Now that we’re at the height of the holiday shopping season, researchers at privacy protection company Incogni thought it would be interesting to analyze the most popular shopping apps from the Google Play Store to see if there’s anything snoop'ish going on under the covers of those apps – like how they can potentially affect users’ online privacy and security.
First, Incogni raises the issue of ad library sharing. Out of 640 apps inspected on AppBrain, Incogni found that 65% share permissions with an average of 1.8 ad libraries. That in and of itself isn’t unusual.
Any apps that use ad libraries automatically share their permissions with those ad libraries and their associated ad networks so the consumer – that’s you – can be more precisely targeted with ads.
The survey found that many apps require permissions for non-shopping functions -- things like recording audio (Staples), taking pictures and videos (Walgreens), and viewing phone numbers dialed (Walmart). Each of those companies has their reasons (here's Staples), but according to Incogni, those apps automatically share certain permissions with any ad network it’s connected to.
The bigger the app, the more data it wants. The data that the analysts shared with ConsumerAffairs showed that the most popular ones request the most, with an average of 27, nearly double the average of 14.3 for the least popular apps.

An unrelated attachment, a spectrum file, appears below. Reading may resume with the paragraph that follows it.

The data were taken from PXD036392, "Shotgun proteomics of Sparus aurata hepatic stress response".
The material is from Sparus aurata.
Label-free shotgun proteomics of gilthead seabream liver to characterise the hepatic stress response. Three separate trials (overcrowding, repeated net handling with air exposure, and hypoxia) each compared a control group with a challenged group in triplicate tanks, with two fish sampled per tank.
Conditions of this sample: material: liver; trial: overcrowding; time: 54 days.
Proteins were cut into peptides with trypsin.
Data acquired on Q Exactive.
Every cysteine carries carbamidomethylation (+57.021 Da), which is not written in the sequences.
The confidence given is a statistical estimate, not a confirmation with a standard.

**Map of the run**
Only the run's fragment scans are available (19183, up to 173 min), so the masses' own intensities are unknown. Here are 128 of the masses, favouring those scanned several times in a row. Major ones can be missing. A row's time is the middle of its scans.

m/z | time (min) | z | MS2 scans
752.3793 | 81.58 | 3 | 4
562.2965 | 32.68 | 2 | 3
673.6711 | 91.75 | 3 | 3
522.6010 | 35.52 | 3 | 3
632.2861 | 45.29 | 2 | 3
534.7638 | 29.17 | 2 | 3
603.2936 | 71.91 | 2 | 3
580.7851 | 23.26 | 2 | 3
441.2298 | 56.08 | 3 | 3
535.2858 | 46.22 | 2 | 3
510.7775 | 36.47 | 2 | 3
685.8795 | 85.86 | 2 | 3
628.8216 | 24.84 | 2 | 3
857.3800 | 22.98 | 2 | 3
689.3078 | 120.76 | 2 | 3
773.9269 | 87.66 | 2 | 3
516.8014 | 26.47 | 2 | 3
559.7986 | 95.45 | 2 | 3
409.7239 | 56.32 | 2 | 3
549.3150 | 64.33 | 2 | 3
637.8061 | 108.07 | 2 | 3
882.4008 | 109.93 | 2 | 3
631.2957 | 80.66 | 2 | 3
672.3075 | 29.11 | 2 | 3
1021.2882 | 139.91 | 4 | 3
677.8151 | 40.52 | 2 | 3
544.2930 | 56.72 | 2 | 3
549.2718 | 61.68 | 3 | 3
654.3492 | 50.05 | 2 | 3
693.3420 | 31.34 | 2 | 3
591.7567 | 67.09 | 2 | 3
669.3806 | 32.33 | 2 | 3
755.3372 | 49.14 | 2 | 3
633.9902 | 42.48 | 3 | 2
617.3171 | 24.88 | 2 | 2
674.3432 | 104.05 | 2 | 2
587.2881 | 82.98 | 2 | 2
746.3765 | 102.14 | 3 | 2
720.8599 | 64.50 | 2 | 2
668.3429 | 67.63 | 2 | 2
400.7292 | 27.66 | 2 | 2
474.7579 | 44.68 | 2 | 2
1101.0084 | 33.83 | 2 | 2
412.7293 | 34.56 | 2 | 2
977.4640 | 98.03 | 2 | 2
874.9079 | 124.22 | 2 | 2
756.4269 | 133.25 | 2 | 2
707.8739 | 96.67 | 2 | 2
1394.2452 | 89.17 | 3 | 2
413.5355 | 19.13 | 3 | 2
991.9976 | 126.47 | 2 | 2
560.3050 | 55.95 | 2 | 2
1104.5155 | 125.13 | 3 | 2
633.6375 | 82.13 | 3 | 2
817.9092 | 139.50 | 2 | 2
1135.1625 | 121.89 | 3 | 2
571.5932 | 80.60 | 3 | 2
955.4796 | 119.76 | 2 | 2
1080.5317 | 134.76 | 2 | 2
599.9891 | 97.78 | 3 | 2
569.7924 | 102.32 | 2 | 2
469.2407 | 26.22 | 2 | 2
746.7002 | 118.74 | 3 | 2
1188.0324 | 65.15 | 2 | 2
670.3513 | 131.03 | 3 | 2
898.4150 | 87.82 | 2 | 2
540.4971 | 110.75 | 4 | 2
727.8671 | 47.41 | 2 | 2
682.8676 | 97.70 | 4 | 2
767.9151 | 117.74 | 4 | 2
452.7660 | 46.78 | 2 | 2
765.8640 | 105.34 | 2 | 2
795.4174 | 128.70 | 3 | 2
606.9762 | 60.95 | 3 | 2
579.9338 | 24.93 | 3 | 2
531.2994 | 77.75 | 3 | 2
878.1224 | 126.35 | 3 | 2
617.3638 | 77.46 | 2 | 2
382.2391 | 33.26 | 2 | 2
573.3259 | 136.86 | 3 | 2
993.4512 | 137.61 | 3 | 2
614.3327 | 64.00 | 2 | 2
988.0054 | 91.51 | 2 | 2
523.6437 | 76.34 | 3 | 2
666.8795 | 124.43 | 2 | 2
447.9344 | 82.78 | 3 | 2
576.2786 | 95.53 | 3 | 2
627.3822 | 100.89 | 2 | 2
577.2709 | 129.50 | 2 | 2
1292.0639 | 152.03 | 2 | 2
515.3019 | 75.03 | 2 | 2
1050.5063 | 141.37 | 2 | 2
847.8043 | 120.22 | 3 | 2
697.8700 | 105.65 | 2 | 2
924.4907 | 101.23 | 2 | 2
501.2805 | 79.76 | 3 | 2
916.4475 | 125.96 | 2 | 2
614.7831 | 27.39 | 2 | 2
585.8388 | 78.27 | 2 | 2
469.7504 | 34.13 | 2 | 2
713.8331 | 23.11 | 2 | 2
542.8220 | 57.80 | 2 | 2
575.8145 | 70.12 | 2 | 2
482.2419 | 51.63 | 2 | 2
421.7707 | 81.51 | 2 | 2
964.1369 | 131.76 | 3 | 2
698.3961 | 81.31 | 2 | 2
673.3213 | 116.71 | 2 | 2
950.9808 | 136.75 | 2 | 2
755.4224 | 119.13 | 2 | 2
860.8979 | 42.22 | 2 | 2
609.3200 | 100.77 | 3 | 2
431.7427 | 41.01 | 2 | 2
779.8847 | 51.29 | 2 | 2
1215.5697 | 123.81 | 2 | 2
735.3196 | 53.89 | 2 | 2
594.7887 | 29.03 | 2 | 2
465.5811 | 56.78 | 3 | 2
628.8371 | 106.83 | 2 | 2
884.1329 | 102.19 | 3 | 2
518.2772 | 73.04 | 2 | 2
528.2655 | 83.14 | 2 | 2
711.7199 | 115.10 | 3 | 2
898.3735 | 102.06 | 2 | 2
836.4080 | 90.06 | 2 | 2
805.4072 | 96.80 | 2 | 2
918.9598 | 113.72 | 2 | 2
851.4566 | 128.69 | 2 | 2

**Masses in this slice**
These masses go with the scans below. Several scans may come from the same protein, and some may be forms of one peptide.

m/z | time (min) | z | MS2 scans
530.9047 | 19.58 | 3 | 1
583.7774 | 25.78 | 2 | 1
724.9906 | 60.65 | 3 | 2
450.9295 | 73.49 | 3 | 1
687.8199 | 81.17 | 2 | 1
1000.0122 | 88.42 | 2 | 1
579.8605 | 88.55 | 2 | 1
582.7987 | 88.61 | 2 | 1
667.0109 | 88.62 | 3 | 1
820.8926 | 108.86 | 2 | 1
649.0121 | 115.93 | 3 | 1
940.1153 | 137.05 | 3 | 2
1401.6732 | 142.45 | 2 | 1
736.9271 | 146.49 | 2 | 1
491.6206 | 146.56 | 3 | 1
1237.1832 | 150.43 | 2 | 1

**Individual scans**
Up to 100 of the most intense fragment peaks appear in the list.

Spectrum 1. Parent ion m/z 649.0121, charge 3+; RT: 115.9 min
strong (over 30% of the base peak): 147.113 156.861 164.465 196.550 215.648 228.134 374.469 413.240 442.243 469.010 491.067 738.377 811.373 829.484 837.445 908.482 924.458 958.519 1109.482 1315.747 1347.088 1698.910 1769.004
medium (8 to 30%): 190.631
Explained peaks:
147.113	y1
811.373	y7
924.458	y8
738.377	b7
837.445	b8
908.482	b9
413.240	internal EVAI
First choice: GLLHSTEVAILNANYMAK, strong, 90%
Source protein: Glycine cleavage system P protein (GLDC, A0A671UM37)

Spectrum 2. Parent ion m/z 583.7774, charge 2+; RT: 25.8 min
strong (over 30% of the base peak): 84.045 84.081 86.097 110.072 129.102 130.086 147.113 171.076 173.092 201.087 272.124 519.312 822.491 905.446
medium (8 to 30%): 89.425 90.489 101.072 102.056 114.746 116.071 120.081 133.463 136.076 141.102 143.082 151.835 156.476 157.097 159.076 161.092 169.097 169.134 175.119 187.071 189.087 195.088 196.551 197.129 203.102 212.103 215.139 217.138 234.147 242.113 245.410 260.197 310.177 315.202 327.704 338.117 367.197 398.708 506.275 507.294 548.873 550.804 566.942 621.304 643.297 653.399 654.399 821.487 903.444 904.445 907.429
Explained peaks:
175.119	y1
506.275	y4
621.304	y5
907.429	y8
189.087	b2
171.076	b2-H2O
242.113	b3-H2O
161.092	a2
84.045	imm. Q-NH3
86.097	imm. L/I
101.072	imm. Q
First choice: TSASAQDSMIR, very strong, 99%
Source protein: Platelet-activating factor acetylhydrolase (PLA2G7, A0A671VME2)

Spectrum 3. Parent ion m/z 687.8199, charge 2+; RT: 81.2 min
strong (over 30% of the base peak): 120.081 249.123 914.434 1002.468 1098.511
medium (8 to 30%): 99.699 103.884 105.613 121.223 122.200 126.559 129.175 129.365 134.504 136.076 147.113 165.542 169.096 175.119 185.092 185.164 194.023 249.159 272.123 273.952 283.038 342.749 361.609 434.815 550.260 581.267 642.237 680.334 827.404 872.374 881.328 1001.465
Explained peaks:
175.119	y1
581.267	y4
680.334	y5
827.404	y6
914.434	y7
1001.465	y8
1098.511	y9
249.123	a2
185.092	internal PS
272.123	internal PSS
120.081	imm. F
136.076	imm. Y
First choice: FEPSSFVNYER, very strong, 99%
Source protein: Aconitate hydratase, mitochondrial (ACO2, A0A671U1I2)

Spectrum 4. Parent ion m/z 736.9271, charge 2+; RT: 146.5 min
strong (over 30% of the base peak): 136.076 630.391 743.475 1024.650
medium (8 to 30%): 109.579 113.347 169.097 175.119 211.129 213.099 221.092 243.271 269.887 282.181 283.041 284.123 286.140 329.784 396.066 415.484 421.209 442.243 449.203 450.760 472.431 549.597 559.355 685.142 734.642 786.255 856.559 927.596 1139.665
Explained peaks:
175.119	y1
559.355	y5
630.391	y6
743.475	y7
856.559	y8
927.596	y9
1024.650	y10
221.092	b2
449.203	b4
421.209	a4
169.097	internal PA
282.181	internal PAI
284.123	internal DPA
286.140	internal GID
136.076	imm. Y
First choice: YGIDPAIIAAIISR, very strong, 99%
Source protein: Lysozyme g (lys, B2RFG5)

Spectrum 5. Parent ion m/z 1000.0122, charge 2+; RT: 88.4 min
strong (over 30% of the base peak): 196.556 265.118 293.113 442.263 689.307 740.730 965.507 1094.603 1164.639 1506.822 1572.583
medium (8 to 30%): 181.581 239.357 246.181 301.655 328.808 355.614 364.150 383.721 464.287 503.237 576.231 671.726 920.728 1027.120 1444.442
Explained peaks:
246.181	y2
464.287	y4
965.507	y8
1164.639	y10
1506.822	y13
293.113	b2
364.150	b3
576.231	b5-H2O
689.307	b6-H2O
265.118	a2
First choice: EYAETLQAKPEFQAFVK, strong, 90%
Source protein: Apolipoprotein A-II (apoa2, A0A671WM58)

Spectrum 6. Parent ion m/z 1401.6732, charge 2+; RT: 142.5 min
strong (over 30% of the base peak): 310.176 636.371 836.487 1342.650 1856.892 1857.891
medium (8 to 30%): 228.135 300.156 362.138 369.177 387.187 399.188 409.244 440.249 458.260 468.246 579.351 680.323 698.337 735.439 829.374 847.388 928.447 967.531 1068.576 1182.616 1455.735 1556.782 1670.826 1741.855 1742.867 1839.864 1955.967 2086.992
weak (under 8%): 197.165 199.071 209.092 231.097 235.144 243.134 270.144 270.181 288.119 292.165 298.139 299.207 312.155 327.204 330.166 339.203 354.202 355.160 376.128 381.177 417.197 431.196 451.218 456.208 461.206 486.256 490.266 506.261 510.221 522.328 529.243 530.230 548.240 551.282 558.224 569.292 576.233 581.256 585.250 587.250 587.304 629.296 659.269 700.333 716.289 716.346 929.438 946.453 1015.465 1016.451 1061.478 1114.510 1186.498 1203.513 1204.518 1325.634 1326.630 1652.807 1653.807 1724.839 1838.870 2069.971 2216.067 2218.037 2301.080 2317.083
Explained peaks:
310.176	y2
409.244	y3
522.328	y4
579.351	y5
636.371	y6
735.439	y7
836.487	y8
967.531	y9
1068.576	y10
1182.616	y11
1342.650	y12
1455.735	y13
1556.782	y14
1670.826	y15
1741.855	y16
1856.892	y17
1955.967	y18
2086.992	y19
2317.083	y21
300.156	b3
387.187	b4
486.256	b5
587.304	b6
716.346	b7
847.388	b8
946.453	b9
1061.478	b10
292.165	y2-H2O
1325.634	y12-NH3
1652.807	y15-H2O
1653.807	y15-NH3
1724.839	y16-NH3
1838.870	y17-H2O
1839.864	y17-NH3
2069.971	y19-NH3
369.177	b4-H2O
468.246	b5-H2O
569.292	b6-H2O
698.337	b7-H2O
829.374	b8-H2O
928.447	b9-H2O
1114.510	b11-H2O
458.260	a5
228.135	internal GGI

To be fair, some of those requests might be to facilitate a purchase or set up delivery tracking, but JCPenney requesting 10 different permissions, Kohl’s nine, and Kroger eight, still seems a little over-the-top.
Taking back control
Incogni isn't calling any company out for being a poor custodian of a person's personal data, but we do live in a world where the mountain of concern about privacy continues to grow. So, if any of this bugs you even a little, there are four things you can do.
The first -- and simplest -- Darius Belejevas, the head of Incogni, suggested was that nervous consumers should steer clear of popular shopping apps and visit the retailer's website on a browser instead.
If it's the ads that bug you, Google is ready to help. With a couple of clicks, Google users can turn on or off what types of ads they'll see and the types of information you share that is used to show you ads. You can find out how here.
The third thing is turning off app permissions. For example, if you already know where your local Kroger is, then you can turn off the app's locator function.
If this sounds techy or daunting, it's not. When ConsumerAffairs tried it, it took less than a minute per app. Here are the steps:
1. Go to Settings on your device. If you have Google Assistant installed, just press the microphone icon and say “Open Settings.”
2. Click Privacy
3. Click Permission Manager
4. Click the permissions you’d like to adjust – e.g., microphone, contacts, location, physical activity
5. Change the permissions of the apps that you don’t want following you, having access to your camera, etc.
The fourth thing is more involved, but you can request that your personal data be deleted from certain apps.
When ConsumerAffairs went digging for what company would and what company wouldn't, Amazon is a go, but Walmart isn't.
You just have to go to the Google Play store for each and every one to find out what's possible and, then, contact the company under the "Developer" information.